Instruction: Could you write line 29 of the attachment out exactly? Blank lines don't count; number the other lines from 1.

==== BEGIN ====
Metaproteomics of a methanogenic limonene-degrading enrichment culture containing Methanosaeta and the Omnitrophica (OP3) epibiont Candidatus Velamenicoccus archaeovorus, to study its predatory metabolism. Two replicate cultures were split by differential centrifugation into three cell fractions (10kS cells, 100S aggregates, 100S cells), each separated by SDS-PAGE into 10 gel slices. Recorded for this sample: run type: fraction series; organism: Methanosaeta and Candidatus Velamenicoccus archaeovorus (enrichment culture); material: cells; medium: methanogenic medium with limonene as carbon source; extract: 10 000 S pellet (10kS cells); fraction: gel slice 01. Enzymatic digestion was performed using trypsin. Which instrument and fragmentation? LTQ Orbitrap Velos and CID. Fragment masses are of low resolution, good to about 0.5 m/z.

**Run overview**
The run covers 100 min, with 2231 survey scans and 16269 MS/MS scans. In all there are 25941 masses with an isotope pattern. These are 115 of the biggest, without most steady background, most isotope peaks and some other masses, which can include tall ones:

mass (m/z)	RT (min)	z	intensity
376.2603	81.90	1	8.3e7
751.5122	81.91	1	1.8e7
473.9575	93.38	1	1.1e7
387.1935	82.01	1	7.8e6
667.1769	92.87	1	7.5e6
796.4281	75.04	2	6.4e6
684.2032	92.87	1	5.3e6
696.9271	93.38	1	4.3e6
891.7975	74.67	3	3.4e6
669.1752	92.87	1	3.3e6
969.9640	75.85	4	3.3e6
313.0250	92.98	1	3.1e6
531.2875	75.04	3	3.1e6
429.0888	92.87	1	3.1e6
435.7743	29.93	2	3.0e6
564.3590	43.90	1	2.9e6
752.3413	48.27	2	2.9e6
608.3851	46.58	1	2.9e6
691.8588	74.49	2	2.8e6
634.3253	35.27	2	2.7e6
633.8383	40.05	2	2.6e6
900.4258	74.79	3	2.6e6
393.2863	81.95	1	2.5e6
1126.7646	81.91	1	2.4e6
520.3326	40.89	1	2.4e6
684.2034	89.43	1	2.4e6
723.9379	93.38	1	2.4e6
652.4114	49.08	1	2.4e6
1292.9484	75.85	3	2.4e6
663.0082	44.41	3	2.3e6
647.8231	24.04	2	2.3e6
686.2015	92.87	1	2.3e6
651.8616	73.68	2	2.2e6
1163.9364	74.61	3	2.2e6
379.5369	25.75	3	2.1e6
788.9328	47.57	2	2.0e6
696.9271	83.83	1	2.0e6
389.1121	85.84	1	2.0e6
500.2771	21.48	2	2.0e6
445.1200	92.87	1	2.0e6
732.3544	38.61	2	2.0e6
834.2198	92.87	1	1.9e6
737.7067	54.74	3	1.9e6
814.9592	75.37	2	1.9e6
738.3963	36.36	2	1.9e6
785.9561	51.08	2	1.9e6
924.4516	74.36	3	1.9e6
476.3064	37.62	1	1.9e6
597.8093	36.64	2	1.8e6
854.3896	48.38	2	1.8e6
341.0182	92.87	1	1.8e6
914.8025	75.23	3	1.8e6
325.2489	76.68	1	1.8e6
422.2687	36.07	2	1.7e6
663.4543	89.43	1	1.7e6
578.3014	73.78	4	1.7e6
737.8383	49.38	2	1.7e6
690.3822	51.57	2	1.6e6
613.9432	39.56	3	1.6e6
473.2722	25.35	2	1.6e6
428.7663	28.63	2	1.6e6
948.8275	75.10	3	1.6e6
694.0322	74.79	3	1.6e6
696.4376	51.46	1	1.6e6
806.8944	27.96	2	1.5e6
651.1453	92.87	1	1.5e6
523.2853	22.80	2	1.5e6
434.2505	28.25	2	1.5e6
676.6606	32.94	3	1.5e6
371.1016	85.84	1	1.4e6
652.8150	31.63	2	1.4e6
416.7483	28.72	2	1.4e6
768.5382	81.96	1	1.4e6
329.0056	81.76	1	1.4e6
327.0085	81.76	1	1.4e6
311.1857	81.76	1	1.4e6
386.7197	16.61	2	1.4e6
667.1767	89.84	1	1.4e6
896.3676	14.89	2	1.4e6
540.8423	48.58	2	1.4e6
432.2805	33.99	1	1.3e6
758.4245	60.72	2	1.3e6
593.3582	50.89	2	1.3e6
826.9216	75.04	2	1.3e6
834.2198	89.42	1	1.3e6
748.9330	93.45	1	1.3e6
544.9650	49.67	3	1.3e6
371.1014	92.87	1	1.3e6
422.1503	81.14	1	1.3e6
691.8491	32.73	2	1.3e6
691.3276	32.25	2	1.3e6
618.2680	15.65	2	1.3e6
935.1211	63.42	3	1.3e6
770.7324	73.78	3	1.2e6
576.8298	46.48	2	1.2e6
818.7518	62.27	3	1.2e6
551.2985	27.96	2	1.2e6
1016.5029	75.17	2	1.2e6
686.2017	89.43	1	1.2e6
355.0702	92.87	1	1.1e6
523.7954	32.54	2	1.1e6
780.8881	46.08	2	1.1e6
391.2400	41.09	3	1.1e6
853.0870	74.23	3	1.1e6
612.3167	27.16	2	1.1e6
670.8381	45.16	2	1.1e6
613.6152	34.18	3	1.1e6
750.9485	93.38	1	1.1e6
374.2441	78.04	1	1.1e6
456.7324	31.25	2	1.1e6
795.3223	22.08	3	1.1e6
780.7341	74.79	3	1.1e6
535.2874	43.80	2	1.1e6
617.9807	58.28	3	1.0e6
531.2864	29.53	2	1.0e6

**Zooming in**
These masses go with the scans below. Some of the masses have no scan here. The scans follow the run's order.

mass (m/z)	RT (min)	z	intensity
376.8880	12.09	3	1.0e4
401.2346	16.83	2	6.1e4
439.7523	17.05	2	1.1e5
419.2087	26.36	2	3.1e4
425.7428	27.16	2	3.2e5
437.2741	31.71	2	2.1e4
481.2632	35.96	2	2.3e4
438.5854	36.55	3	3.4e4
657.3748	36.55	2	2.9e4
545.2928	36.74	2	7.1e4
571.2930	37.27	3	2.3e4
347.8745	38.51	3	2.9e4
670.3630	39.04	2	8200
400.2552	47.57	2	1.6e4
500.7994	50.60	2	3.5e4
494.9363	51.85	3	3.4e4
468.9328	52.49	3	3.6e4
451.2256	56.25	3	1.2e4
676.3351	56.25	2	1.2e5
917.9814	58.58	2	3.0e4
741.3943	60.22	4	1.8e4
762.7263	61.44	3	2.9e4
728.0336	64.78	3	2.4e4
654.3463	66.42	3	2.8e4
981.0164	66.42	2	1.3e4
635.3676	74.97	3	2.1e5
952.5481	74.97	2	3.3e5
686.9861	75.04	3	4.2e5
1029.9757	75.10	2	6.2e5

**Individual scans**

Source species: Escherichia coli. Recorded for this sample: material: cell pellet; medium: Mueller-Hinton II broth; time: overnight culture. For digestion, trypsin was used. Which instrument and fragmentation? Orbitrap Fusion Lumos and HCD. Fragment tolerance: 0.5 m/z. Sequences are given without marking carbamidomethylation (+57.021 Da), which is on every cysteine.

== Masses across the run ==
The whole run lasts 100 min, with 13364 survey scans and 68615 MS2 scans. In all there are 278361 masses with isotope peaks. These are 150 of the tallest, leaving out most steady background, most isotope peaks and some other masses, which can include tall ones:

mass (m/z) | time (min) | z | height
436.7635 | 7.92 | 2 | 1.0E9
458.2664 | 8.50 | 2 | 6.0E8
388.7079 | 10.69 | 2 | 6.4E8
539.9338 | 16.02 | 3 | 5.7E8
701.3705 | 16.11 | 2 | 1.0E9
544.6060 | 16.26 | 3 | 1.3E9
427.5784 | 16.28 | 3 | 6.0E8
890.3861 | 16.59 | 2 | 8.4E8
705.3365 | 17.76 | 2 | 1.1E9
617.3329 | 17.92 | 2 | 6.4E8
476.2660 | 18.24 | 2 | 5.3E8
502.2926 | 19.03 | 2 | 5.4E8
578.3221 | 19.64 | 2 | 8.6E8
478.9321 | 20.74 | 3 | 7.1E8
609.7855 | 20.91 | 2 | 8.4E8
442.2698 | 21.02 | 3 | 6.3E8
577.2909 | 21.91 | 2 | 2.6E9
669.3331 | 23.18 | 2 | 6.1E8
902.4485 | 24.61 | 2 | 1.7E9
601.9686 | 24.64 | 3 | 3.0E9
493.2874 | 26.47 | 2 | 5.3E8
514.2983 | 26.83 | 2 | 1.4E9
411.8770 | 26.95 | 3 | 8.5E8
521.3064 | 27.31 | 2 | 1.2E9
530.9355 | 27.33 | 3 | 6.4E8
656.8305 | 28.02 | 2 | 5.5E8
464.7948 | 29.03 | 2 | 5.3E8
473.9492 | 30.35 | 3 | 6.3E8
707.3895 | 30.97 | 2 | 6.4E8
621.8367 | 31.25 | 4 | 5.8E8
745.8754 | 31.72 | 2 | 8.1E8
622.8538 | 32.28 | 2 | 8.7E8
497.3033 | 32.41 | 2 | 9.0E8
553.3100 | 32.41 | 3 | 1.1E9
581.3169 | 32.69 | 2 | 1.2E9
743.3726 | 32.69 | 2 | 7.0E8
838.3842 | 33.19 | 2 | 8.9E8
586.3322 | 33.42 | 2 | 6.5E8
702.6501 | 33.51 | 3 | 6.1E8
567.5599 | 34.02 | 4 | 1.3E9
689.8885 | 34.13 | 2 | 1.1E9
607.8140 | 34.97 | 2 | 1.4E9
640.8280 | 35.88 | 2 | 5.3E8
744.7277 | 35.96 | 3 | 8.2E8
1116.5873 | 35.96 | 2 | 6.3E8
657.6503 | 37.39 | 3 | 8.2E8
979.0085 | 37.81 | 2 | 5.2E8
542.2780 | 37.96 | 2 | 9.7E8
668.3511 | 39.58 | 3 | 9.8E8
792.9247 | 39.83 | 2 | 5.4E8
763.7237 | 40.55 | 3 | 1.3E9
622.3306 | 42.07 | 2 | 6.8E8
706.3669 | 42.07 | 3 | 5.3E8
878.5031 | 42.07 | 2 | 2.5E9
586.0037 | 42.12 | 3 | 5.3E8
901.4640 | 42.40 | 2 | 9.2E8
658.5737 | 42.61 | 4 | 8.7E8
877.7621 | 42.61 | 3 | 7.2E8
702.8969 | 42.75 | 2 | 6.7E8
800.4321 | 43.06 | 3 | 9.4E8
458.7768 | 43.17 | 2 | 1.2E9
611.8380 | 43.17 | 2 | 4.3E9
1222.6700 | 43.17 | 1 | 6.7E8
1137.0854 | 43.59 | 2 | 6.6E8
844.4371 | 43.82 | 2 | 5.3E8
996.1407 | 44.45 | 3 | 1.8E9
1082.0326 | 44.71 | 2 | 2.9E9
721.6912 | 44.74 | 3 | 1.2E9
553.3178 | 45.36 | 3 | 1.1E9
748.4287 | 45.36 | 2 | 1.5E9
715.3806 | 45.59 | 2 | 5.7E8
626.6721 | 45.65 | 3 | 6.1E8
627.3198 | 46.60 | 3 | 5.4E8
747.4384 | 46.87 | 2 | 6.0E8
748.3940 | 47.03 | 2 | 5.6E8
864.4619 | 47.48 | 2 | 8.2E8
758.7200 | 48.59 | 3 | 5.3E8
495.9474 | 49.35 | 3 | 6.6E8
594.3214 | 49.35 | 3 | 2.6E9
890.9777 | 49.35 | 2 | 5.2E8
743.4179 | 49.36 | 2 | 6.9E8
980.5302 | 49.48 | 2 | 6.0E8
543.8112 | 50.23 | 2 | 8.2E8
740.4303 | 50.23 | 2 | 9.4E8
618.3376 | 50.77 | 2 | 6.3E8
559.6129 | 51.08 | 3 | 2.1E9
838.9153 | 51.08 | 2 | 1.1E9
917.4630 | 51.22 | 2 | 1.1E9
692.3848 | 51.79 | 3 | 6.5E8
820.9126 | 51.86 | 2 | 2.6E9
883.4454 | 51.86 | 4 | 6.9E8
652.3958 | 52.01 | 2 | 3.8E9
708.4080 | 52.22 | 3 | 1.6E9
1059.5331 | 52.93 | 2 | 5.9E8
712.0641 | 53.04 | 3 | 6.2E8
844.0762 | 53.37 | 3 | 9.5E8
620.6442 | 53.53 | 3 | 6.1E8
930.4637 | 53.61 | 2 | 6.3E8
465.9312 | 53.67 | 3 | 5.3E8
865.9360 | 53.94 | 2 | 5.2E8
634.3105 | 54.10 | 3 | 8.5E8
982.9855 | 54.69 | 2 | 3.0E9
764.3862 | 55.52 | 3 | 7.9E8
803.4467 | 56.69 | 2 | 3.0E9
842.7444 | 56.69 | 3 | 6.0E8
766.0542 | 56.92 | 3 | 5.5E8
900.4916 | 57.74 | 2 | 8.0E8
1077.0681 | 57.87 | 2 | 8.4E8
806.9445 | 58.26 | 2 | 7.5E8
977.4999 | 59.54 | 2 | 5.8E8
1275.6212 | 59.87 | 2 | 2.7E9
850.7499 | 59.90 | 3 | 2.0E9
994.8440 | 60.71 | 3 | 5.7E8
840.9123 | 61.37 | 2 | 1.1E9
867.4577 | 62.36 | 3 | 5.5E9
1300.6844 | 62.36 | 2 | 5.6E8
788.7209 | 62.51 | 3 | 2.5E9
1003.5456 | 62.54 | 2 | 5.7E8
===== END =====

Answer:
520.3326	40.89	1	2.4e6